What do I do, what should we do, with the commandment to “wipe out Amalek?”  The Talmud specifies that there are no longer any carrying a genetic legacy of Amalek. Even if there were, the Talmud (Gittin 57b) notes that, even in its own day, descendants of Haman studied Torah in B’nei Brak, and no-one sought to slay them. The Amalek of today is a way of life, a spiritual legacy. What if it is spread, not by genetics, but by a different kind of contagion?


I recently saw a few episodes of an HBO series called “The Last of Us.” It’s one of two shows on TV where Pedro Pascal protects an orphan with unique powers.  This is the one without Baby Yoda. In this series, based on a video game, there is a fungal infection which causes otherwise innocent people to enter a state of rage and try to bite others. In the series, for the survival of humanity, it is essential to wipe out those who are infected, but it is all too easy to become infected in the process.


Perhaps the spirit of Amalek is, in some way, the same. The original sin, so to speak, of Amalek, was to take their anger about the actions of Jacob, and to continue to seek indiscriminate vengeance on his descendants. That implacable rage- a nation hating Israel simply for who they were, was too dangerous to persist on Earth. Amalek must be struck decisively to avoid becoming its victim, but there is the risk that in doing so, one becomes a carrier of the same toxic philosophy, and moves from the realm of justice to blind vengeance and destruction.


I believe in justice and self-defense, but I cannot condone vengeance. There is no obligation to be submissive in the face of violence or terror. Jewish ethics demand that one seek justice against the individuals who committed an attack. It allows that one may fight back, and perhaps even attack preemptively, to defend oneself. On Purim, the Megillah speaks of the Jews rising up against those who had planned to kill them, and striking them with “sword, slaying and destruction.”  But it also says that their destruction was limited to the combatants, and that they did not put a hand to the spoils. Israeli troops will enter Palestinian areas to capture those who are involved in planning attacks, but it is a point of pride that they do so in ways that minimize loss of life and property to those not directly involved.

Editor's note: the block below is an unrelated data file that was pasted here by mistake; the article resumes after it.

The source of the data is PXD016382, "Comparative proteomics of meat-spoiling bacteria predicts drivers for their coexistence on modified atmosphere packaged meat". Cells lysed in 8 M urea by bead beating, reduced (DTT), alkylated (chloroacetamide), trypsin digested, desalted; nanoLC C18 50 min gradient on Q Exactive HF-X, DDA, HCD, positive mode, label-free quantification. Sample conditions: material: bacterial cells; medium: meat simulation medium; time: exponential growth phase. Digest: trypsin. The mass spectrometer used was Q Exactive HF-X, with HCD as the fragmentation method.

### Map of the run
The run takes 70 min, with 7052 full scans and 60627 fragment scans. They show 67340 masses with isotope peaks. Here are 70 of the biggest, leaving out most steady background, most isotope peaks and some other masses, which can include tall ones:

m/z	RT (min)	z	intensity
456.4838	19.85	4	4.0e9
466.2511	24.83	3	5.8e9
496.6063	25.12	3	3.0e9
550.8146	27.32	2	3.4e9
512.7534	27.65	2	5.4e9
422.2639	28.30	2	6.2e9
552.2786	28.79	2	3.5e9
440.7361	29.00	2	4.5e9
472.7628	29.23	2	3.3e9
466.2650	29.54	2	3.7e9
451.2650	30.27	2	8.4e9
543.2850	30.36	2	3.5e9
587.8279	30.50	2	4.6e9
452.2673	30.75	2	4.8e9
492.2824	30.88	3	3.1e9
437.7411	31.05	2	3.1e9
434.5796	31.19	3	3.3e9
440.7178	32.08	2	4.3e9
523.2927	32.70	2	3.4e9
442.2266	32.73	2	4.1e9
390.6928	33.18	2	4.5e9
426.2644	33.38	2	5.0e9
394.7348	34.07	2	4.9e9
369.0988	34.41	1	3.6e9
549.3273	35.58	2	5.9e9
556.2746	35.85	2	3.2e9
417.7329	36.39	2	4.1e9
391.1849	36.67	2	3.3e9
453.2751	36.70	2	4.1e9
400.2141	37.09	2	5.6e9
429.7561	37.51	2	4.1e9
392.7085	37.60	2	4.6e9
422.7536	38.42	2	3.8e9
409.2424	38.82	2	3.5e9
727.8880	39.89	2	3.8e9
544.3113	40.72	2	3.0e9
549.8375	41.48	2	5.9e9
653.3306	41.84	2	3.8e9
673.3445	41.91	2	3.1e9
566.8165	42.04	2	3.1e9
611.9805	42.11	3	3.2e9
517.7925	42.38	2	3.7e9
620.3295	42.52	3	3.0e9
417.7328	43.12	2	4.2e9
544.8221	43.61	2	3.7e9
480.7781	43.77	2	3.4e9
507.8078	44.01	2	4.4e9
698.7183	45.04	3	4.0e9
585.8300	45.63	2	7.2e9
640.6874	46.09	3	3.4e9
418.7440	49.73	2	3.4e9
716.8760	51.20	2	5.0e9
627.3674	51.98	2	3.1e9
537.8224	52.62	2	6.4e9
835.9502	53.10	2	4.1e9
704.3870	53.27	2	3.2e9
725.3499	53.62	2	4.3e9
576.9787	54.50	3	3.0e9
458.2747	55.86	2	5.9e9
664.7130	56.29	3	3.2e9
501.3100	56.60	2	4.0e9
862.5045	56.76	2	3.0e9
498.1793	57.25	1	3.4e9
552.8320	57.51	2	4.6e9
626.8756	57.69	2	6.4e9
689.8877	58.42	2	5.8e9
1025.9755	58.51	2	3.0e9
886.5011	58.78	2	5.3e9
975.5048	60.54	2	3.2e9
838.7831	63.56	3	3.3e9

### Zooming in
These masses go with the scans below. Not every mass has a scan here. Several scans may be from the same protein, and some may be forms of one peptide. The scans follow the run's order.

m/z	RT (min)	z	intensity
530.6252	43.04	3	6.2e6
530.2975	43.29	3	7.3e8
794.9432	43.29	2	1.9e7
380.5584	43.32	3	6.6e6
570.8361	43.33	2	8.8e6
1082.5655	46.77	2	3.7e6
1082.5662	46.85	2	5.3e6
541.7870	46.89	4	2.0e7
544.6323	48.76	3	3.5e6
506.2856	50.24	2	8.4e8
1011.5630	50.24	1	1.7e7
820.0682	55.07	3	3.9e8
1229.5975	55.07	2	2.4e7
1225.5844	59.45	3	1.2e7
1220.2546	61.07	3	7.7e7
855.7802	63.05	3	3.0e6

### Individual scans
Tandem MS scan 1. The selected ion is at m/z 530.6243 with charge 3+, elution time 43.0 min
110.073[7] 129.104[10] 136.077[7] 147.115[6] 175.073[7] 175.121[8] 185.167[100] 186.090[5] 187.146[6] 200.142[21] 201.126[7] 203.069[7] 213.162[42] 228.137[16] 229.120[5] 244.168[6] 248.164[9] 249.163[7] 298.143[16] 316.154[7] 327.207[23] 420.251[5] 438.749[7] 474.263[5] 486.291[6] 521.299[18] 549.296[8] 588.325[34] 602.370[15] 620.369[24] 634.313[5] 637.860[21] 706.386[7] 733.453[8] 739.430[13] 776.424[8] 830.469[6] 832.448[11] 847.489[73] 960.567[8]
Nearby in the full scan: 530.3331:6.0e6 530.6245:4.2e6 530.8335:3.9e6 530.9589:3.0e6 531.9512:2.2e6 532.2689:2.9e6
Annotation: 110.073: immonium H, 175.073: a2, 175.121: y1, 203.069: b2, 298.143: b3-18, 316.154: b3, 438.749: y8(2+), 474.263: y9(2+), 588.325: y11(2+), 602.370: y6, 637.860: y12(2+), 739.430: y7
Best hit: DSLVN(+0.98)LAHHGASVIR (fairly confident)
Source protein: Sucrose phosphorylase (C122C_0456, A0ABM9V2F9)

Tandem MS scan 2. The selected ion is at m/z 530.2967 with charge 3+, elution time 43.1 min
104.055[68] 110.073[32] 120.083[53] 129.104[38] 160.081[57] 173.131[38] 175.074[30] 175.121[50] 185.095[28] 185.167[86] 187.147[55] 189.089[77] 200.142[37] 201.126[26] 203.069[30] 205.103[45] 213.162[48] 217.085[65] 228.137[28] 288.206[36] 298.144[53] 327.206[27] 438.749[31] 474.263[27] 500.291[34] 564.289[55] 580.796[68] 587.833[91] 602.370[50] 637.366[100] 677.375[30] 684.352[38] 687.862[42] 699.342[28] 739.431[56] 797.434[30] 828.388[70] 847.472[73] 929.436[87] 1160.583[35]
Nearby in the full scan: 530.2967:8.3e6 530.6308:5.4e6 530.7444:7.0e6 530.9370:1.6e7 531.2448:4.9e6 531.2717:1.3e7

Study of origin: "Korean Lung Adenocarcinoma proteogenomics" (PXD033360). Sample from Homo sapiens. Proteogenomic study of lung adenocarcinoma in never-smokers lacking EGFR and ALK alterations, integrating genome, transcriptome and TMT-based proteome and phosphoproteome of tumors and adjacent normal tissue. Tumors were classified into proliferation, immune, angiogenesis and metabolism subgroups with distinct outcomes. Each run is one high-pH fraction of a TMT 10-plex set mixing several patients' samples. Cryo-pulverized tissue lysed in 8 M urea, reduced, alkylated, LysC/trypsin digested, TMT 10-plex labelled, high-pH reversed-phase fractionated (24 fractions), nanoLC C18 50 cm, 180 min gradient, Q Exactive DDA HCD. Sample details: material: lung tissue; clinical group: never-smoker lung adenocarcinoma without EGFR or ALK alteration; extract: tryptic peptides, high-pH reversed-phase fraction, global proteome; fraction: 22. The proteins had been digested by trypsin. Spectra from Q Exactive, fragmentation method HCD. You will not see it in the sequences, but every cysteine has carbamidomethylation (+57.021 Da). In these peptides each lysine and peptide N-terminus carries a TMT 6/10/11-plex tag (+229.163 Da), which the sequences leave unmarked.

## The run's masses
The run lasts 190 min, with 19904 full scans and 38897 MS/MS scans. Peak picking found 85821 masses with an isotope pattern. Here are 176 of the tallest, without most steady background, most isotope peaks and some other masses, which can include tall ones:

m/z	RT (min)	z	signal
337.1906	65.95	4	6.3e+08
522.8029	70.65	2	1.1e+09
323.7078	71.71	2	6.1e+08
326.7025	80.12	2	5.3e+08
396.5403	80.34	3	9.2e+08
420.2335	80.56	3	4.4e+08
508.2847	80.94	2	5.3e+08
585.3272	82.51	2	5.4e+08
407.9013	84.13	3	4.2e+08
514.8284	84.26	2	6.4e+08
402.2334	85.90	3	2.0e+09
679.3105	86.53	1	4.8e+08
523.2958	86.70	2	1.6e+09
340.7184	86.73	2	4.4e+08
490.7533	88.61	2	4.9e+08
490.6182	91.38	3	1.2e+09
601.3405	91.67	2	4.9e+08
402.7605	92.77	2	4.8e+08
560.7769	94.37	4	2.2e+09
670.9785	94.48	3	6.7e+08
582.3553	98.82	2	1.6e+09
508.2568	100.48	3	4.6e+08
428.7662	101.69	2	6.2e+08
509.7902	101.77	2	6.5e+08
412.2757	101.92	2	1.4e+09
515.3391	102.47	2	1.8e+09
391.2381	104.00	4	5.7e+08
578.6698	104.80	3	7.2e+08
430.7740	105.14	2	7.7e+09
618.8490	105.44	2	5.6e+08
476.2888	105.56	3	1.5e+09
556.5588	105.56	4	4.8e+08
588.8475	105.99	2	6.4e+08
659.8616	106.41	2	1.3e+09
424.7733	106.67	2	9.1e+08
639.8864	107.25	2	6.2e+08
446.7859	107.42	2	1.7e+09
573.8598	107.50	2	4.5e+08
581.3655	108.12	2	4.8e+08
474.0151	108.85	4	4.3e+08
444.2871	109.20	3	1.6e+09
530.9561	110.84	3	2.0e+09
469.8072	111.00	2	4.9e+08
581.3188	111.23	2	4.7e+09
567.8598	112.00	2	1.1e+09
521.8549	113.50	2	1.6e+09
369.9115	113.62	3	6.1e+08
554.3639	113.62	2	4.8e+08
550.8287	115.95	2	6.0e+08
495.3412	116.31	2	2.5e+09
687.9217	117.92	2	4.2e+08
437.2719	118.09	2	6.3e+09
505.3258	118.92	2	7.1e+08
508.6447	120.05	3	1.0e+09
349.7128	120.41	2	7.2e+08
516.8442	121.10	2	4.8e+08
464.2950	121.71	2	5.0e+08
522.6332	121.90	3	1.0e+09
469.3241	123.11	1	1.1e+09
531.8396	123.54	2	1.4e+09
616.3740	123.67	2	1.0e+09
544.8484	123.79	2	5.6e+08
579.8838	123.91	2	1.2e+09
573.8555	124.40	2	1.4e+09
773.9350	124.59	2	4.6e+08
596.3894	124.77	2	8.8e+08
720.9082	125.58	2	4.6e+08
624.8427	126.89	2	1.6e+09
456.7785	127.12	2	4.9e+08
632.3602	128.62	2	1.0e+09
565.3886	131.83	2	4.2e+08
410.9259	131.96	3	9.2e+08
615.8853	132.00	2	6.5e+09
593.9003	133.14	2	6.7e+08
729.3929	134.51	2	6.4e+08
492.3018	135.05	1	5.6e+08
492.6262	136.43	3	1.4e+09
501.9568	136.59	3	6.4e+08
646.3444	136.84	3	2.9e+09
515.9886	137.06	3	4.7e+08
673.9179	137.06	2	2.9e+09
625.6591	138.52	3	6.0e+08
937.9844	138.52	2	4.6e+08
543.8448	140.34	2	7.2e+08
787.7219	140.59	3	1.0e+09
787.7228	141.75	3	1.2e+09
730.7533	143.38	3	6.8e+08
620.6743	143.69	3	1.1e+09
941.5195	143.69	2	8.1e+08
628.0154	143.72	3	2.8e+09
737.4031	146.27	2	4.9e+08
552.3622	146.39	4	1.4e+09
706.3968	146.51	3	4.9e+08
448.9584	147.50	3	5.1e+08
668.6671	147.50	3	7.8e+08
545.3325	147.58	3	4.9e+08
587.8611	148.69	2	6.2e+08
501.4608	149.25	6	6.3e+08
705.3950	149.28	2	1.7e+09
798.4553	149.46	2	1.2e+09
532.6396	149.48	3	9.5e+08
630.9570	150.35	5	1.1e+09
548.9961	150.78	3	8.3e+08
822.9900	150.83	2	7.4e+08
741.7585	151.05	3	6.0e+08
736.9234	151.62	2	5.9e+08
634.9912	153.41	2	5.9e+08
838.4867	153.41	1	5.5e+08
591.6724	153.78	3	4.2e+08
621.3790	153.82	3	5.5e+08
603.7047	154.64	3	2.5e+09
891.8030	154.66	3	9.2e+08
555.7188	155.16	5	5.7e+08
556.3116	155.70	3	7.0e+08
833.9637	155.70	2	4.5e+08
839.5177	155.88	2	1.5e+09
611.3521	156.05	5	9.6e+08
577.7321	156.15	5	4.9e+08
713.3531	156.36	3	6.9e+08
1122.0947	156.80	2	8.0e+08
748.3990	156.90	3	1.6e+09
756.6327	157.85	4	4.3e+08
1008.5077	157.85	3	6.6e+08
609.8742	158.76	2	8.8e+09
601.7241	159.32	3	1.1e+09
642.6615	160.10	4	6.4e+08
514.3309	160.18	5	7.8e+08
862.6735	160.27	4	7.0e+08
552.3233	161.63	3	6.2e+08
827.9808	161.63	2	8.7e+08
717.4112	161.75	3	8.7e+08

There has been, since the founding of Israel, been  a battle for its body. There are enemies who seek the destruction of the State, and the murder of its citizens. Israel has, for the most part, held its own in that battle, albeit sometimes at terrible cost.  Even as I mourn our losses, I can acknowledge that the measures that Israel must take to protect the safety of its innocent people, no matter how measured,  lead to real harm and disruption on the other side, and, for the sake of all, would like to see the day when things are different. There are those on the other side who celebrate and hand out candy when acts of terror succeed. I cannot stoop to that level.